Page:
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According to a recent study conducted by Georgia State University that was cited in the New York Times, “Almost 15 percent of married couples either have sex on a very limited basis or have no sex at all.”  What a surprising statistic!  The published study also revealed underlying reasons for the lack of sexual inactivity, including spouses becoming bored with each other, raising children or embarking on their careers.  In certain cases, the respective study denoted that some married couples have decided not to have sex and to focus on other aspects of romance and intimacy, which is somewhat common.  Another interesting aspect relative to the 15 percent statistic is the presence of a sexorexic spouse.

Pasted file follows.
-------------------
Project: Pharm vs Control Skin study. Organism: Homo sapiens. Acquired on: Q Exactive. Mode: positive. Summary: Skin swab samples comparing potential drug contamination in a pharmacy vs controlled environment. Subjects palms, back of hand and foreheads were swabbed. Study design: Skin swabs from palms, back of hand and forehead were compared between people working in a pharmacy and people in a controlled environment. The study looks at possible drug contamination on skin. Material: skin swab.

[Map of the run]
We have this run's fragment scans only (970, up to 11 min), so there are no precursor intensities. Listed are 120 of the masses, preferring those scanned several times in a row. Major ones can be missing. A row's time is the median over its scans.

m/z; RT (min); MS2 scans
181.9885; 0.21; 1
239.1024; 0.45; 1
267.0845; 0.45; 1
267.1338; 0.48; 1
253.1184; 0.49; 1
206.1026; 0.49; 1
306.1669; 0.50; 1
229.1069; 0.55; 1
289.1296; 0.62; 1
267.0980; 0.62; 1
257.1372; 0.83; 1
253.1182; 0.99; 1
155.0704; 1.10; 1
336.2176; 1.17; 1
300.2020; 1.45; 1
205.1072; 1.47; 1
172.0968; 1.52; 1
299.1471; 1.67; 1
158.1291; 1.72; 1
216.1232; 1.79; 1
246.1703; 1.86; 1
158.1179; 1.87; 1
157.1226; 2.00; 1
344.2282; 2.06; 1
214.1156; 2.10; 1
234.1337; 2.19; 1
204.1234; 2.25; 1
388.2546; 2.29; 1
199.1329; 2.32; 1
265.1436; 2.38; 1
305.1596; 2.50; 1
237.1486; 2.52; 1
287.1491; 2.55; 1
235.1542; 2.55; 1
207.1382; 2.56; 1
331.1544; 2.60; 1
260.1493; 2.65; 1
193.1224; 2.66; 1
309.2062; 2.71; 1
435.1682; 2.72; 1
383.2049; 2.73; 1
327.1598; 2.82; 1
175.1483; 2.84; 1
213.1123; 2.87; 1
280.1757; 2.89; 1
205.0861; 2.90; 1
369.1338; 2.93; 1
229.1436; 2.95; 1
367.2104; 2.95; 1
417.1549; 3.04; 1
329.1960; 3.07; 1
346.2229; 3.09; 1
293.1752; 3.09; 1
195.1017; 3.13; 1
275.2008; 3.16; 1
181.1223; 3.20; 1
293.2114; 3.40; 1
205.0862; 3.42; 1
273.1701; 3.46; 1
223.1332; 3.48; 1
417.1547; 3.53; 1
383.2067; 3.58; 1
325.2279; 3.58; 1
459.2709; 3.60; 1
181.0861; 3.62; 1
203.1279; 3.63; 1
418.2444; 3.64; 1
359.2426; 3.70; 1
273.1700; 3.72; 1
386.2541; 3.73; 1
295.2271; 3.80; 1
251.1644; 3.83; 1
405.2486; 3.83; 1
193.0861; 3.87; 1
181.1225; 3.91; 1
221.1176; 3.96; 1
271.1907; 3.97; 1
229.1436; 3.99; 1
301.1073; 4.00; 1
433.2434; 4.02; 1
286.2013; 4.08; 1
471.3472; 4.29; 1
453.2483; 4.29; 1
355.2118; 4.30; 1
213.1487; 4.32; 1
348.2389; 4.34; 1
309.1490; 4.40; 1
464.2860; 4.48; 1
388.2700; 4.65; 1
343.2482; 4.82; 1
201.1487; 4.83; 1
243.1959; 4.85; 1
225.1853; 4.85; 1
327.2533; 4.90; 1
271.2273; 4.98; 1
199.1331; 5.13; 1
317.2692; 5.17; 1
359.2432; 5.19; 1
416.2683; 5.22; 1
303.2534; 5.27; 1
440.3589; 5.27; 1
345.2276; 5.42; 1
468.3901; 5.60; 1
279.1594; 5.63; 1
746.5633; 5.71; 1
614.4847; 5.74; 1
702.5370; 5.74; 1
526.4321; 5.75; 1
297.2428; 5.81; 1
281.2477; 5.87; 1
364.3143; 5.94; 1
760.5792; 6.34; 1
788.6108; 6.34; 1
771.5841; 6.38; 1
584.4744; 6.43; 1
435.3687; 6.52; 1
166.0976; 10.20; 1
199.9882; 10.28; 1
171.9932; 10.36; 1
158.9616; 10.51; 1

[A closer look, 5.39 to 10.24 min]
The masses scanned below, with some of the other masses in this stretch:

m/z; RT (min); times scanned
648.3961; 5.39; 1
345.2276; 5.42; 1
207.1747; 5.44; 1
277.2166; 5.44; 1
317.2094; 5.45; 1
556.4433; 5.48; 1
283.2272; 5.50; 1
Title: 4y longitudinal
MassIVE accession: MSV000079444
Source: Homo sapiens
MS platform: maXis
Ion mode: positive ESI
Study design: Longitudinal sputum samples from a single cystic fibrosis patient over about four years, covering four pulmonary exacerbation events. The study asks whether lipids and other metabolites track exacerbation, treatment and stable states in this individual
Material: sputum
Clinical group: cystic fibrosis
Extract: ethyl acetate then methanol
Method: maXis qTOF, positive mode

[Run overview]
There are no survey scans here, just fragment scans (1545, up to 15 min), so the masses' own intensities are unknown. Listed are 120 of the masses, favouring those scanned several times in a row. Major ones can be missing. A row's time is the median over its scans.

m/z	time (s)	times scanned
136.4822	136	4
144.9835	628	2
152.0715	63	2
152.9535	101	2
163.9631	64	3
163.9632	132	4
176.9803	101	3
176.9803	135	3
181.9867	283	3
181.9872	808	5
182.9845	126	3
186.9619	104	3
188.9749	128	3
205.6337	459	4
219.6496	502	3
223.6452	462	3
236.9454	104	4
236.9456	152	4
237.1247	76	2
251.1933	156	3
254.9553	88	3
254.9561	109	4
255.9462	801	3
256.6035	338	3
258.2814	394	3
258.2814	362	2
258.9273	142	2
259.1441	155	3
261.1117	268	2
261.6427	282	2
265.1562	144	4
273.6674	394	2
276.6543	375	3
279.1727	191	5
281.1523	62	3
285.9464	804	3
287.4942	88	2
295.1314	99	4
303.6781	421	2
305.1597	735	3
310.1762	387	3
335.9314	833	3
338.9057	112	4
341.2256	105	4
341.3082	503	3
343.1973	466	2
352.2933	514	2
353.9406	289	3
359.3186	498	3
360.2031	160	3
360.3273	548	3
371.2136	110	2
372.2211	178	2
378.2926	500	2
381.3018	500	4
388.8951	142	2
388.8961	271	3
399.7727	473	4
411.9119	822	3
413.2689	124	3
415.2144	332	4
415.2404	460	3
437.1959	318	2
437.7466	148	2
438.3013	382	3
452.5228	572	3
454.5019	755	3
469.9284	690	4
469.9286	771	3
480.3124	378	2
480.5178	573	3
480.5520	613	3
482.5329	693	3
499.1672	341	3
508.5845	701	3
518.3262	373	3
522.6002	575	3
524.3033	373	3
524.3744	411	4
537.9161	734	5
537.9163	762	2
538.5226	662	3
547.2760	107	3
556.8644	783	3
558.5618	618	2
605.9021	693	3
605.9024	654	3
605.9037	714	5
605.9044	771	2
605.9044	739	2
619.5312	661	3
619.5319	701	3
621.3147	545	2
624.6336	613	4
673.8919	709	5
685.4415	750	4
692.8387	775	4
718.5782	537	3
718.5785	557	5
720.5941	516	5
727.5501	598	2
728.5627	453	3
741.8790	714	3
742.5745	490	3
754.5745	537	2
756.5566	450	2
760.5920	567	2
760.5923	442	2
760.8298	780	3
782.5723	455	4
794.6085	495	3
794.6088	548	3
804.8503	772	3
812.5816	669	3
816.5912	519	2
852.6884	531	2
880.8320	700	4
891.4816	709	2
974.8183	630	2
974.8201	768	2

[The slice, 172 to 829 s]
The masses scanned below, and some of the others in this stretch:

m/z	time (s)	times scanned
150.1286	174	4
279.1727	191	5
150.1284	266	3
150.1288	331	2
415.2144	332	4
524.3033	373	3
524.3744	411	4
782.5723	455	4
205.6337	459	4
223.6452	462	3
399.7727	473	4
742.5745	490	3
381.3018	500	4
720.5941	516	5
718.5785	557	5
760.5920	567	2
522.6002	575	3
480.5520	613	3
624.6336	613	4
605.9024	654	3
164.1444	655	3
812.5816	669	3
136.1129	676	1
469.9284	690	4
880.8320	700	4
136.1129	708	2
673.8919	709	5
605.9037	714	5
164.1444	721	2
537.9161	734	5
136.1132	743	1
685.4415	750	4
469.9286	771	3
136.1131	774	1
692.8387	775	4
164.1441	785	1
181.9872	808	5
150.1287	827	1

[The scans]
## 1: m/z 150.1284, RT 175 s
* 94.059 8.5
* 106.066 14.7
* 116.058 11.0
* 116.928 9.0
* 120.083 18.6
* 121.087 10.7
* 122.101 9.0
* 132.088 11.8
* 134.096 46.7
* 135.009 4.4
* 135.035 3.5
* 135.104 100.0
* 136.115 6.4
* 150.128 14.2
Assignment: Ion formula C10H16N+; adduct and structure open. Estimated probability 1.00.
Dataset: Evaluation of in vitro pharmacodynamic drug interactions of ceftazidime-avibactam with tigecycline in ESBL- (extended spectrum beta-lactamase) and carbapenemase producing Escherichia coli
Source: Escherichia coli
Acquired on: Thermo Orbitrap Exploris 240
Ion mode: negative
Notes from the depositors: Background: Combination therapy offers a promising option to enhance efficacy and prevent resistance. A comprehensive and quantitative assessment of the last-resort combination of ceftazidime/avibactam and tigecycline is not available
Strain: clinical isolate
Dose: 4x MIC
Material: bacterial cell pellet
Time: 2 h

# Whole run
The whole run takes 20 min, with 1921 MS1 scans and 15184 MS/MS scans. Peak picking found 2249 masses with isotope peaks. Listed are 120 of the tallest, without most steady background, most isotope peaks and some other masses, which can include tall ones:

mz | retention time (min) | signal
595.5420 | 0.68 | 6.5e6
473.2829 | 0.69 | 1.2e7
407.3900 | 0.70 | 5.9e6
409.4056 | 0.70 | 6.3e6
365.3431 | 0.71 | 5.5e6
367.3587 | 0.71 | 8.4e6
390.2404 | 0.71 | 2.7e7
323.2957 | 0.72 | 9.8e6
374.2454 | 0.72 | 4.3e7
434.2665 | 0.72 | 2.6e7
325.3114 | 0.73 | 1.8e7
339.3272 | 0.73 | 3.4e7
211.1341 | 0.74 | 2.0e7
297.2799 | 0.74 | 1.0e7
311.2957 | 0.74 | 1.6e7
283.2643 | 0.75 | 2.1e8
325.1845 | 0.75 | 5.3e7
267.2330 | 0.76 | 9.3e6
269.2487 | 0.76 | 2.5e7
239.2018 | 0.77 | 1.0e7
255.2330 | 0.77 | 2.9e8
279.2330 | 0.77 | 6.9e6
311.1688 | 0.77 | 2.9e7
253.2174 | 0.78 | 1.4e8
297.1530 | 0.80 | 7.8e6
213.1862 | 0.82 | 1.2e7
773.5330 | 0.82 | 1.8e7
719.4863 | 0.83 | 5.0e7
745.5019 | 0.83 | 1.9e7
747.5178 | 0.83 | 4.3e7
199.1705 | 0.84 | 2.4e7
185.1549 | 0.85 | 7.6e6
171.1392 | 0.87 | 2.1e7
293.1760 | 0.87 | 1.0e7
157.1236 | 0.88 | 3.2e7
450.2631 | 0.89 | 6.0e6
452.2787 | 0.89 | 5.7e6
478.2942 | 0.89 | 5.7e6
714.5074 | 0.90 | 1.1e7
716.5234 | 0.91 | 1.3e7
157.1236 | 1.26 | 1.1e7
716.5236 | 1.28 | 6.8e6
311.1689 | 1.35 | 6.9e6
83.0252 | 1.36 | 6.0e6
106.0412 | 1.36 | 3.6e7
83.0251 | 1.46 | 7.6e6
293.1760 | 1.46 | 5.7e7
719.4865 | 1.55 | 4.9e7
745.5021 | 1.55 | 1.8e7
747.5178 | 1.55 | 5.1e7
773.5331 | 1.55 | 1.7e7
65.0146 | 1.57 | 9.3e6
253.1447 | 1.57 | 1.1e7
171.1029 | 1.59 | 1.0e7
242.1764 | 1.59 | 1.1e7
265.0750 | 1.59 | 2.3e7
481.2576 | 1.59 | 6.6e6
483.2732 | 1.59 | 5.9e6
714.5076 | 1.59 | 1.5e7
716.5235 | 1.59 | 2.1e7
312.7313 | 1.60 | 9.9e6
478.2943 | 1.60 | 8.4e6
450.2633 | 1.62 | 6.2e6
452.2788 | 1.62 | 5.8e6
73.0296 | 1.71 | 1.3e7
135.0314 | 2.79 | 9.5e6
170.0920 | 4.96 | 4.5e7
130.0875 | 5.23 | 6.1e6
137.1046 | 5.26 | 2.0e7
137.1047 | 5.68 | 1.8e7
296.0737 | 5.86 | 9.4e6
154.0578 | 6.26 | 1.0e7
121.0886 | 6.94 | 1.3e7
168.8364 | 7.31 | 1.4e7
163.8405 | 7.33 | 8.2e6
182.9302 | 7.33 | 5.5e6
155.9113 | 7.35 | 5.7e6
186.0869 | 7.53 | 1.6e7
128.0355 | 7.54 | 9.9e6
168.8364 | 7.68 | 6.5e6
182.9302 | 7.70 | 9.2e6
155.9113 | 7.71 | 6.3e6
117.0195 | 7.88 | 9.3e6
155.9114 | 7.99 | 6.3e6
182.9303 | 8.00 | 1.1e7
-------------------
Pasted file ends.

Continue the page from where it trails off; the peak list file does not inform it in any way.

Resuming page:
So, what exactly is a sexorexic?  Similar to an anorexic who purposely starves themselves of food because of an intense fear of gaining weight, a sexorexic analogously deprives themselves of sex primarily because of a lack of self-worth.  To some cynics and commentators, this purported illness is not a mental disorder and is simply a term used to denote those who make excuses for not wanting to have sex with their spouse.  To some degree, I agree with these assertions.   However, in lieu of engaging in the negative aspects of the debate, I would rather focus on the positive side of potentially helping those with spouses that “suffer” from sexorexia.

Here are three ways to help your sexorexic spouse overcome their emotional stronghold and to begin enjoying life and sex with enthusiasm:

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